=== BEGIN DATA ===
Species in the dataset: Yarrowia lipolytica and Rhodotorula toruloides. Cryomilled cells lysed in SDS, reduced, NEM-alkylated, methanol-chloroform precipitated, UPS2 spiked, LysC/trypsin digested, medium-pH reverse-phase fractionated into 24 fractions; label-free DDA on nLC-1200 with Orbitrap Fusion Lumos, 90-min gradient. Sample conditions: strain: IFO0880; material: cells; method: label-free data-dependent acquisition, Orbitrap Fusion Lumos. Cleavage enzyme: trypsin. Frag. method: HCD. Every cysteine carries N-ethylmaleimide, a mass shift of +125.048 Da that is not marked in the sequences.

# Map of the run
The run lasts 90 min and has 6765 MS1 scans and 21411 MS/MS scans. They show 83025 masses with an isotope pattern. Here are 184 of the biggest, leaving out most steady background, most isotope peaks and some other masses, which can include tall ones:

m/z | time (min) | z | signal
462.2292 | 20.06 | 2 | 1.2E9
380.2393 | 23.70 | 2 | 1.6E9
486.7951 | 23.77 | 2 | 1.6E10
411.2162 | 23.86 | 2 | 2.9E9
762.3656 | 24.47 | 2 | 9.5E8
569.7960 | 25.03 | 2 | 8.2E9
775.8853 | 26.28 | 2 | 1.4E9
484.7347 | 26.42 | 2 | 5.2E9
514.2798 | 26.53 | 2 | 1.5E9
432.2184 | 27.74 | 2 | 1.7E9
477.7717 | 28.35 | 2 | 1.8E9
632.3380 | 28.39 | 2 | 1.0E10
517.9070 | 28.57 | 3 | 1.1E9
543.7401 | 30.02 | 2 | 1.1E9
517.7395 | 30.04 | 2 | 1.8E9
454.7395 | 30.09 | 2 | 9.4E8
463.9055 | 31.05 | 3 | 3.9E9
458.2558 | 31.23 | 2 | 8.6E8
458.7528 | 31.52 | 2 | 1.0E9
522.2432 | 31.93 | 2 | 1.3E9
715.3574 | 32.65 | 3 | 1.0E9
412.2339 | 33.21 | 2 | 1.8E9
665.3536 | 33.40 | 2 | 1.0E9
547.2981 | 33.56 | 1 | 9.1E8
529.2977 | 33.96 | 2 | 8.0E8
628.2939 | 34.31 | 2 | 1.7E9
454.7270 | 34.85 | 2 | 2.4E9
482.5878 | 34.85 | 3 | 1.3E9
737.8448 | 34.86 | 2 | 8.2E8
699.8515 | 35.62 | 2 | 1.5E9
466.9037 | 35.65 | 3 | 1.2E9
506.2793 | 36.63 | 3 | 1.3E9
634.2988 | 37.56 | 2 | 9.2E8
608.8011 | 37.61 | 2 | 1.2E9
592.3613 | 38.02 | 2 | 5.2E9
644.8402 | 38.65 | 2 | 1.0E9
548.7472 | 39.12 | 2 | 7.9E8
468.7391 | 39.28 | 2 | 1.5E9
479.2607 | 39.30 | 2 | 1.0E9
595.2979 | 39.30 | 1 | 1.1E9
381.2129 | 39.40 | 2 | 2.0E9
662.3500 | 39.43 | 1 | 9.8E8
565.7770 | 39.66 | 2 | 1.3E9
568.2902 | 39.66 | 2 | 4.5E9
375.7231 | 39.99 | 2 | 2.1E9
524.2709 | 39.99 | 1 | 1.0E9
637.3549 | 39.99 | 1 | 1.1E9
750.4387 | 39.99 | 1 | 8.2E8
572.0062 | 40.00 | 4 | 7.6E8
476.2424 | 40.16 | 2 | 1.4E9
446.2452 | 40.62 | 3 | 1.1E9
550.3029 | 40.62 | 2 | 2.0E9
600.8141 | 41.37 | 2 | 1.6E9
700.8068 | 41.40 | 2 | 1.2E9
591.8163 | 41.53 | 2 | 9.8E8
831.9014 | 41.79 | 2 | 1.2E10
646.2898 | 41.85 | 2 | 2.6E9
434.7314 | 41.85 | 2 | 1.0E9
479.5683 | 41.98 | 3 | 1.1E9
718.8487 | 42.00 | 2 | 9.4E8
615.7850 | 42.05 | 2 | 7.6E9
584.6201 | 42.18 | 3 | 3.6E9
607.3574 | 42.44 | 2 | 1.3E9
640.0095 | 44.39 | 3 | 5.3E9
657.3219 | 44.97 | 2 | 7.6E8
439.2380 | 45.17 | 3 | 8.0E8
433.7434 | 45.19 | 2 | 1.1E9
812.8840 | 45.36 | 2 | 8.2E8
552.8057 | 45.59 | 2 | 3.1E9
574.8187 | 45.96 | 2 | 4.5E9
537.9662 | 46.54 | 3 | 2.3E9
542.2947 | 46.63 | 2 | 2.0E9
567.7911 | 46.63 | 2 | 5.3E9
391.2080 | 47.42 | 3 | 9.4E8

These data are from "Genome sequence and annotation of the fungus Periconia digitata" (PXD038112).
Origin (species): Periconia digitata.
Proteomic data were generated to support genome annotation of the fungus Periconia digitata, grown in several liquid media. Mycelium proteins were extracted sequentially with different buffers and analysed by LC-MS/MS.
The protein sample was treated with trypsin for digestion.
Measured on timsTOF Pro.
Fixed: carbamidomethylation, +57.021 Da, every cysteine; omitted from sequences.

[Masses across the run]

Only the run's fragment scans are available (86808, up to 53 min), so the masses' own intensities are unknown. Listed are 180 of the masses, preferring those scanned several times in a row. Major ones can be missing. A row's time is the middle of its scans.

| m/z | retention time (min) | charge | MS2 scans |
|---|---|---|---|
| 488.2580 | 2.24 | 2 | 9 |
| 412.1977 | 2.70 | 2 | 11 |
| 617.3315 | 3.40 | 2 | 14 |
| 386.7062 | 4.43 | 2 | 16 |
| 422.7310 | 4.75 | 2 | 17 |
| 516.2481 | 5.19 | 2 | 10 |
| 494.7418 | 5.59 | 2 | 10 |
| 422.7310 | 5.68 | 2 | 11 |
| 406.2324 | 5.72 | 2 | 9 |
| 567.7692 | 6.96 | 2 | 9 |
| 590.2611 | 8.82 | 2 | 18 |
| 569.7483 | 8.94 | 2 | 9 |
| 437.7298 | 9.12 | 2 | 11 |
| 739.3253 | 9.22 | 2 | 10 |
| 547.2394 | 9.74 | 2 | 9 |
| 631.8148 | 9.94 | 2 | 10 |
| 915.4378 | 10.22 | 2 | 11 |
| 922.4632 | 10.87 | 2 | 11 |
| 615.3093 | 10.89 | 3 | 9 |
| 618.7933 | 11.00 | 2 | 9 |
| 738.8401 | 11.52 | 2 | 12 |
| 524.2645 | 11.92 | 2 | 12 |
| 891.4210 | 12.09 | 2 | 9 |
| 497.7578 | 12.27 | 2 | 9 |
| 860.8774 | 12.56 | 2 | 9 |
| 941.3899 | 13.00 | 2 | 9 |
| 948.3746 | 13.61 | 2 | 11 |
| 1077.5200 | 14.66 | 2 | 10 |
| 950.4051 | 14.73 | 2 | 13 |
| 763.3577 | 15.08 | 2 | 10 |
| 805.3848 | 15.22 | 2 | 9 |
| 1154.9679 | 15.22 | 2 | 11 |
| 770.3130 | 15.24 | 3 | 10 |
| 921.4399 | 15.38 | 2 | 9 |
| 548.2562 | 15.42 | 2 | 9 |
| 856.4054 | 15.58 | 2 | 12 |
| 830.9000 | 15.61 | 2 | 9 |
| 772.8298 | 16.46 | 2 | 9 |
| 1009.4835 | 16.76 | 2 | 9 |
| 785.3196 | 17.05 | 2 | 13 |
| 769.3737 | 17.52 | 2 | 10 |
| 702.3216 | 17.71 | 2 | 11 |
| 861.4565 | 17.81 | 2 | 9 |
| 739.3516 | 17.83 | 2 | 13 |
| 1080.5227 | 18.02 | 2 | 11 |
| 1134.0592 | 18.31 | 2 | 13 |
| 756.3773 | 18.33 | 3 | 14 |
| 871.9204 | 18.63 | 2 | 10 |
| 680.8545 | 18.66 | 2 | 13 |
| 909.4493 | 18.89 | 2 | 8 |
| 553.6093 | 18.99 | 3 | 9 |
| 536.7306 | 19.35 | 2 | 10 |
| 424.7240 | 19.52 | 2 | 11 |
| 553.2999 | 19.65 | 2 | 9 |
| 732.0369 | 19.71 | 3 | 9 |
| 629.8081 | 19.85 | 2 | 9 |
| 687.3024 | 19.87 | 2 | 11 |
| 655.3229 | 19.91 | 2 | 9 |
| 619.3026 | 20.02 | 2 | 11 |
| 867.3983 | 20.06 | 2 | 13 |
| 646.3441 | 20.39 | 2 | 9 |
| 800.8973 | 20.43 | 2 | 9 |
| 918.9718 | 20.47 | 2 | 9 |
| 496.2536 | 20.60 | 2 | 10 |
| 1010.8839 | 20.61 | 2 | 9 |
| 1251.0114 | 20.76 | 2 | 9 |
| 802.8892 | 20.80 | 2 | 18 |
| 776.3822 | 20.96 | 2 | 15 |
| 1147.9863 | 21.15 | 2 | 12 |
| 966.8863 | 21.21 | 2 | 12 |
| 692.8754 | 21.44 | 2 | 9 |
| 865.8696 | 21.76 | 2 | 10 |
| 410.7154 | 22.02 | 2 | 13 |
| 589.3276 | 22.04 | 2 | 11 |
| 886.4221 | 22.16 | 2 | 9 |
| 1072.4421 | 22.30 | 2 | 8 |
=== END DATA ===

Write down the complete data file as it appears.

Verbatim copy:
Species in the dataset: Yarrowia lipolytica and Rhodotorula toruloides. Cryomilled cells lysed in SDS, reduced, NEM-alkylated, methanol-chloroform precipitated, UPS2 spiked, LysC/trypsin digested, medium-pH reverse-phase fractionated into 24 fractions; label-free DDA on nLC-1200 with Orbitrap Fusion Lumos, 90-min gradient. Sample conditions: strain: IFO0880; material: cells; method: label-free data-dependent acquisition, Orbitrap Fusion Lumos. Cleavage enzyme: trypsin. Frag. method: HCD. Every cysteine carries N-ethylmaleimide, a mass shift of +125.048 Da that is not marked in the sequences.

# Map of the run
The run lasts 90 min and has 6765 MS1 scans and 21411 MS/MS scans. They show 83025 masses with an isotope pattern. Here are 184 of the biggest, leaving out most steady background, most isotope peaks and some other masses, which can include tall ones:

m/z | time (min) | z | signal
462.2292 | 20.06 | 2 | 1.2E9
380.2393 | 23.70 | 2 | 1.6E9
486.7951 | 23.77 | 2 | 1.6E10
411.2162 | 23.86 | 2 | 2.9E9
762.3656 | 24.47 | 2 | 9.5E8
569.7960 | 25.03 | 2 | 8.2E9
775.8853 | 26.28 | 2 | 1.4E9
484.7347 | 26.42 | 2 | 5.2E9
514.2798 | 26.53 | 2 | 1.5E9
432.2184 | 27.74 | 2 | 1.7E9
477.7717 | 28.35 | 2 | 1.8E9
632.3380 | 28.39 | 2 | 1.0E10
517.9070 | 28.57 | 3 | 1.1E9
543.7401 | 30.02 | 2 | 1.1E9
517.7395 | 30.04 | 2 | 1.8E9
454.7395 | 30.09 | 2 | 9.4E8
463.9055 | 31.05 | 3 | 3.9E9
458.2558 | 31.23 | 2 | 8.6E8
458.7528 | 31.52 | 2 | 1.0E9
522.2432 | 31.93 | 2 | 1.3E9
715.3574 | 32.65 | 3 | 1.0E9
412.2339 | 33.21 | 2 | 1.8E9
665.3536 | 33.40 | 2 | 1.0E9
547.2981 | 33.56 | 1 | 9.1E8
529.2977 | 33.96 | 2 | 8.0E8
628.2939 | 34.31 | 2 | 1.7E9
454.7270 | 34.85 | 2 | 2.4E9
482.5878 | 34.85 | 3 | 1.3E9
737.8448 | 34.86 | 2 | 8.2E8
699.8515 | 35.62 | 2 | 1.5E9
466.9037 | 35.65 | 3 | 1.2E9
506.2793 | 36.63 | 3 | 1.3E9
634.2988 | 37.56 | 2 | 9.2E8
608.8011 | 37.61 | 2 | 1.2E9
592.3613 | 38.02 | 2 | 5.2E9
644.8402 | 38.65 | 2 | 1.0E9
548.7472 | 39.12 | 2 | 7.9E8
468.7391 | 39.28 | 2 | 1.5E9
479.2607 | 39.30 | 2 | 1.0E9
595.2979 | 39.30 | 1 | 1.1E9
381.2129 | 39.40 | 2 | 2.0E9
662.3500 | 39.43 | 1 | 9.8E8
565.7770 | 39.66 | 2 | 1.3E9
568.2902 | 39.66 | 2 | 4.5E9
375.7231 | 39.99 | 2 | 2.1E9
524.2709 | 39.99 | 1 | 1.0E9
637.3549 | 39.99 | 1 | 1.1E9
750.4387 | 39.99 | 1 | 8.2E8
572.0062 | 40.00 | 4 | 7.6E8
476.2424 | 40.16 | 2 | 1.4E9
446.2452 | 40.62 | 3 | 1.1E9
550.3029 | 40.62 | 2 | 2.0E9
600.8141 | 41.37 | 2 | 1.6E9
700.8068 | 41.40 | 2 | 1.2E9
591.8163 | 41.53 | 2 | 9.8E8
831.9014 | 41.79 | 2 | 1.2E10
646.2898 | 41.85 | 2 | 2.6E9
434.7314 | 41.85 | 2 | 1.0E9
479.5683 | 41.98 | 3 | 1.1E9
718.8487 | 42.00 | 2 | 9.4E8
615.7850 | 42.05 | 2 | 7.6E9
584.6201 | 42.18 | 3 | 3.6E9
607.3574 | 42.44 | 2 | 1.3E9
640.0095 | 44.39 | 3 | 5.3E9
657.3219 | 44.97 | 2 | 7.6E8
439.2380 | 45.17 | 3 | 8.0E8
433.7434 | 45.19 | 2 | 1.1E9
812.8840 | 45.36 | 2 | 8.2E8
552.8057 | 45.59 | 2 | 3.1E9
574.8187 | 45.96 | 2 | 4.5E9
537.9662 | 46.54 | 3 | 2.3E9
542.2947 | 46.63 | 2 | 2.0E9
567.7911 | 46.63 | 2 | 5.3E9
391.2080 | 47.42 | 3 | 9.4E8

These data are from "Genome sequence and annotation of the fungus Periconia digitata" (PXD038112).
Origin (species): Periconia digitata.
Proteomic data were generated to support genome annotation of the fungus Periconia digitata, grown in several liquid media. Mycelium proteins were extracted sequentially with different buffers and analysed by LC-MS/MS.
The protein sample was treated with trypsin for digestion.
Measured on timsTOF Pro.
Fixed: carbamidomethylation, +57.021 Da, every cysteine; omitted from sequences.

[Masses across the run]

Only the run's fragment scans are available (86808, up to 53 min), so the masses' own intensities are unknown. Listed are 180 of the masses, preferring those scanned several times in a row. Major ones can be missing. A row's time is the middle of its scans.

| m/z | retention time (min) | charge | MS2 scans |
|---|---|---|---|
| 488.2580 | 2.24 | 2 | 9 |
| 412.1977 | 2.70 | 2 | 11 |
| 617.3315 | 3.40 | 2 | 14 |
| 386.7062 | 4.43 | 2 | 16 |
| 422.7310 | 4.75 | 2 | 17 |
| 516.2481 | 5.19 | 2 | 10 |
| 494.7418 | 5.59 | 2 | 10 |
| 422.7310 | 5.68 | 2 | 11 |
| 406.2324 | 5.72 | 2 | 9 |
| 567.7692 | 6.96 | 2 | 9 |
| 590.2611 | 8.82 | 2 | 18 |
| 569.7483 | 8.94 | 2 | 9 |
| 437.7298 | 9.12 | 2 | 11 |
| 739.3253 | 9.22 | 2 | 10 |
| 547.2394 | 9.74 | 2 | 9 |
| 631.8148 | 9.94 | 2 | 10 |
| 915.4378 | 10.22 | 2 | 11 |
| 922.4632 | 10.87 | 2 | 11 |
| 615.3093 | 10.89 | 3 | 9 |
| 618.7933 | 11.00 | 2 | 9 |
| 738.8401 | 11.52 | 2 | 12 |
| 524.2645 | 11.92 | 2 | 12 |
| 891.4210 | 12.09 | 2 | 9 |
| 497.7578 | 12.27 | 2 | 9 |
| 860.8774 | 12.56 | 2 | 9 |
| 941.3899 | 13.00 | 2 | 9 |
| 948.3746 | 13.61 | 2 | 11 |
| 1077.5200 | 14.66 | 2 | 10 |
| 950.4051 | 14.73 | 2 | 13 |
| 763.3577 | 15.08 | 2 | 10 |
| 805.3848 | 15.22 | 2 | 9 |
| 1154.9679 | 15.22 | 2 | 11 |
| 770.3130 | 15.24 | 3 | 10 |
| 921.4399 | 15.38 | 2 | 9 |
| 548.2562 | 15.42 | 2 | 9 |
| 856.4054 | 15.58 | 2 | 12 |
| 830.9000 | 15.61 | 2 | 9 |
| 772.8298 | 16.46 | 2 | 9 |
| 1009.4835 | 16.76 | 2 | 9 |
| 785.3196 | 17.05 | 2 | 13 |
| 769.3737 | 17.52 | 2 | 10 |
| 702.3216 | 17.71 | 2 | 11 |
| 861.4565 | 17.81 | 2 | 9 |
| 739.3516 | 17.83 | 2 | 13 |
| 1080.5227 | 18.02 | 2 | 11 |
| 1134.0592 | 18.31 | 2 | 13 |
| 756.3773 | 18.33 | 3 | 14 |
| 871.9204 | 18.63 | 2 | 10 |
| 680.8545 | 18.66 | 2 | 13 |
| 909.4493 | 18.89 | 2 | 8 |
| 553.6093 | 18.99 | 3 | 9 |
| 536.7306 | 19.35 | 2 | 10 |
| 424.7240 | 19.52 | 2 | 11 |
| 553.2999 | 19.65 | 2 | 9 |
| 732.0369 | 19.71 | 3 | 9 |
| 629.8081 | 19.85 | 2 | 9 |
| 687.3024 | 19.87 | 2 | 11 |
| 655.3229 | 19.91 | 2 | 9 |
| 619.3026 | 20.02 | 2 | 11 |
| 867.3983 | 20.06 | 2 | 13 |
| 646.3441 | 20.39 | 2 | 9 |
| 800.8973 | 20.43 | 2 | 9 |
| 918.9718 | 20.47 | 2 | 9 |
| 496.2536 | 20.60 | 2 | 10 |
| 1010.8839 | 20.61 | 2 | 9 |
| 1251.0114 | 20.76 | 2 | 9 |
| 802.8892 | 20.80 | 2 | 18 |
| 776.3822 | 20.96 | 2 | 15 |
| 1147.9863 | 21.15 | 2 | 12 |
| 966.8863 | 21.21 | 2 | 12 |
| 692.8754 | 21.44 | 2 | 9 |
| 865.8696 | 21.76 | 2 | 10 |
| 410.7154 | 22.02 | 2 | 13 |
| 589.3276 | 22.04 | 2 | 11 |
| 886.4221 | 22.16 | 2 | 9 |
| 1072.4421 | 22.30 | 2 | 8 |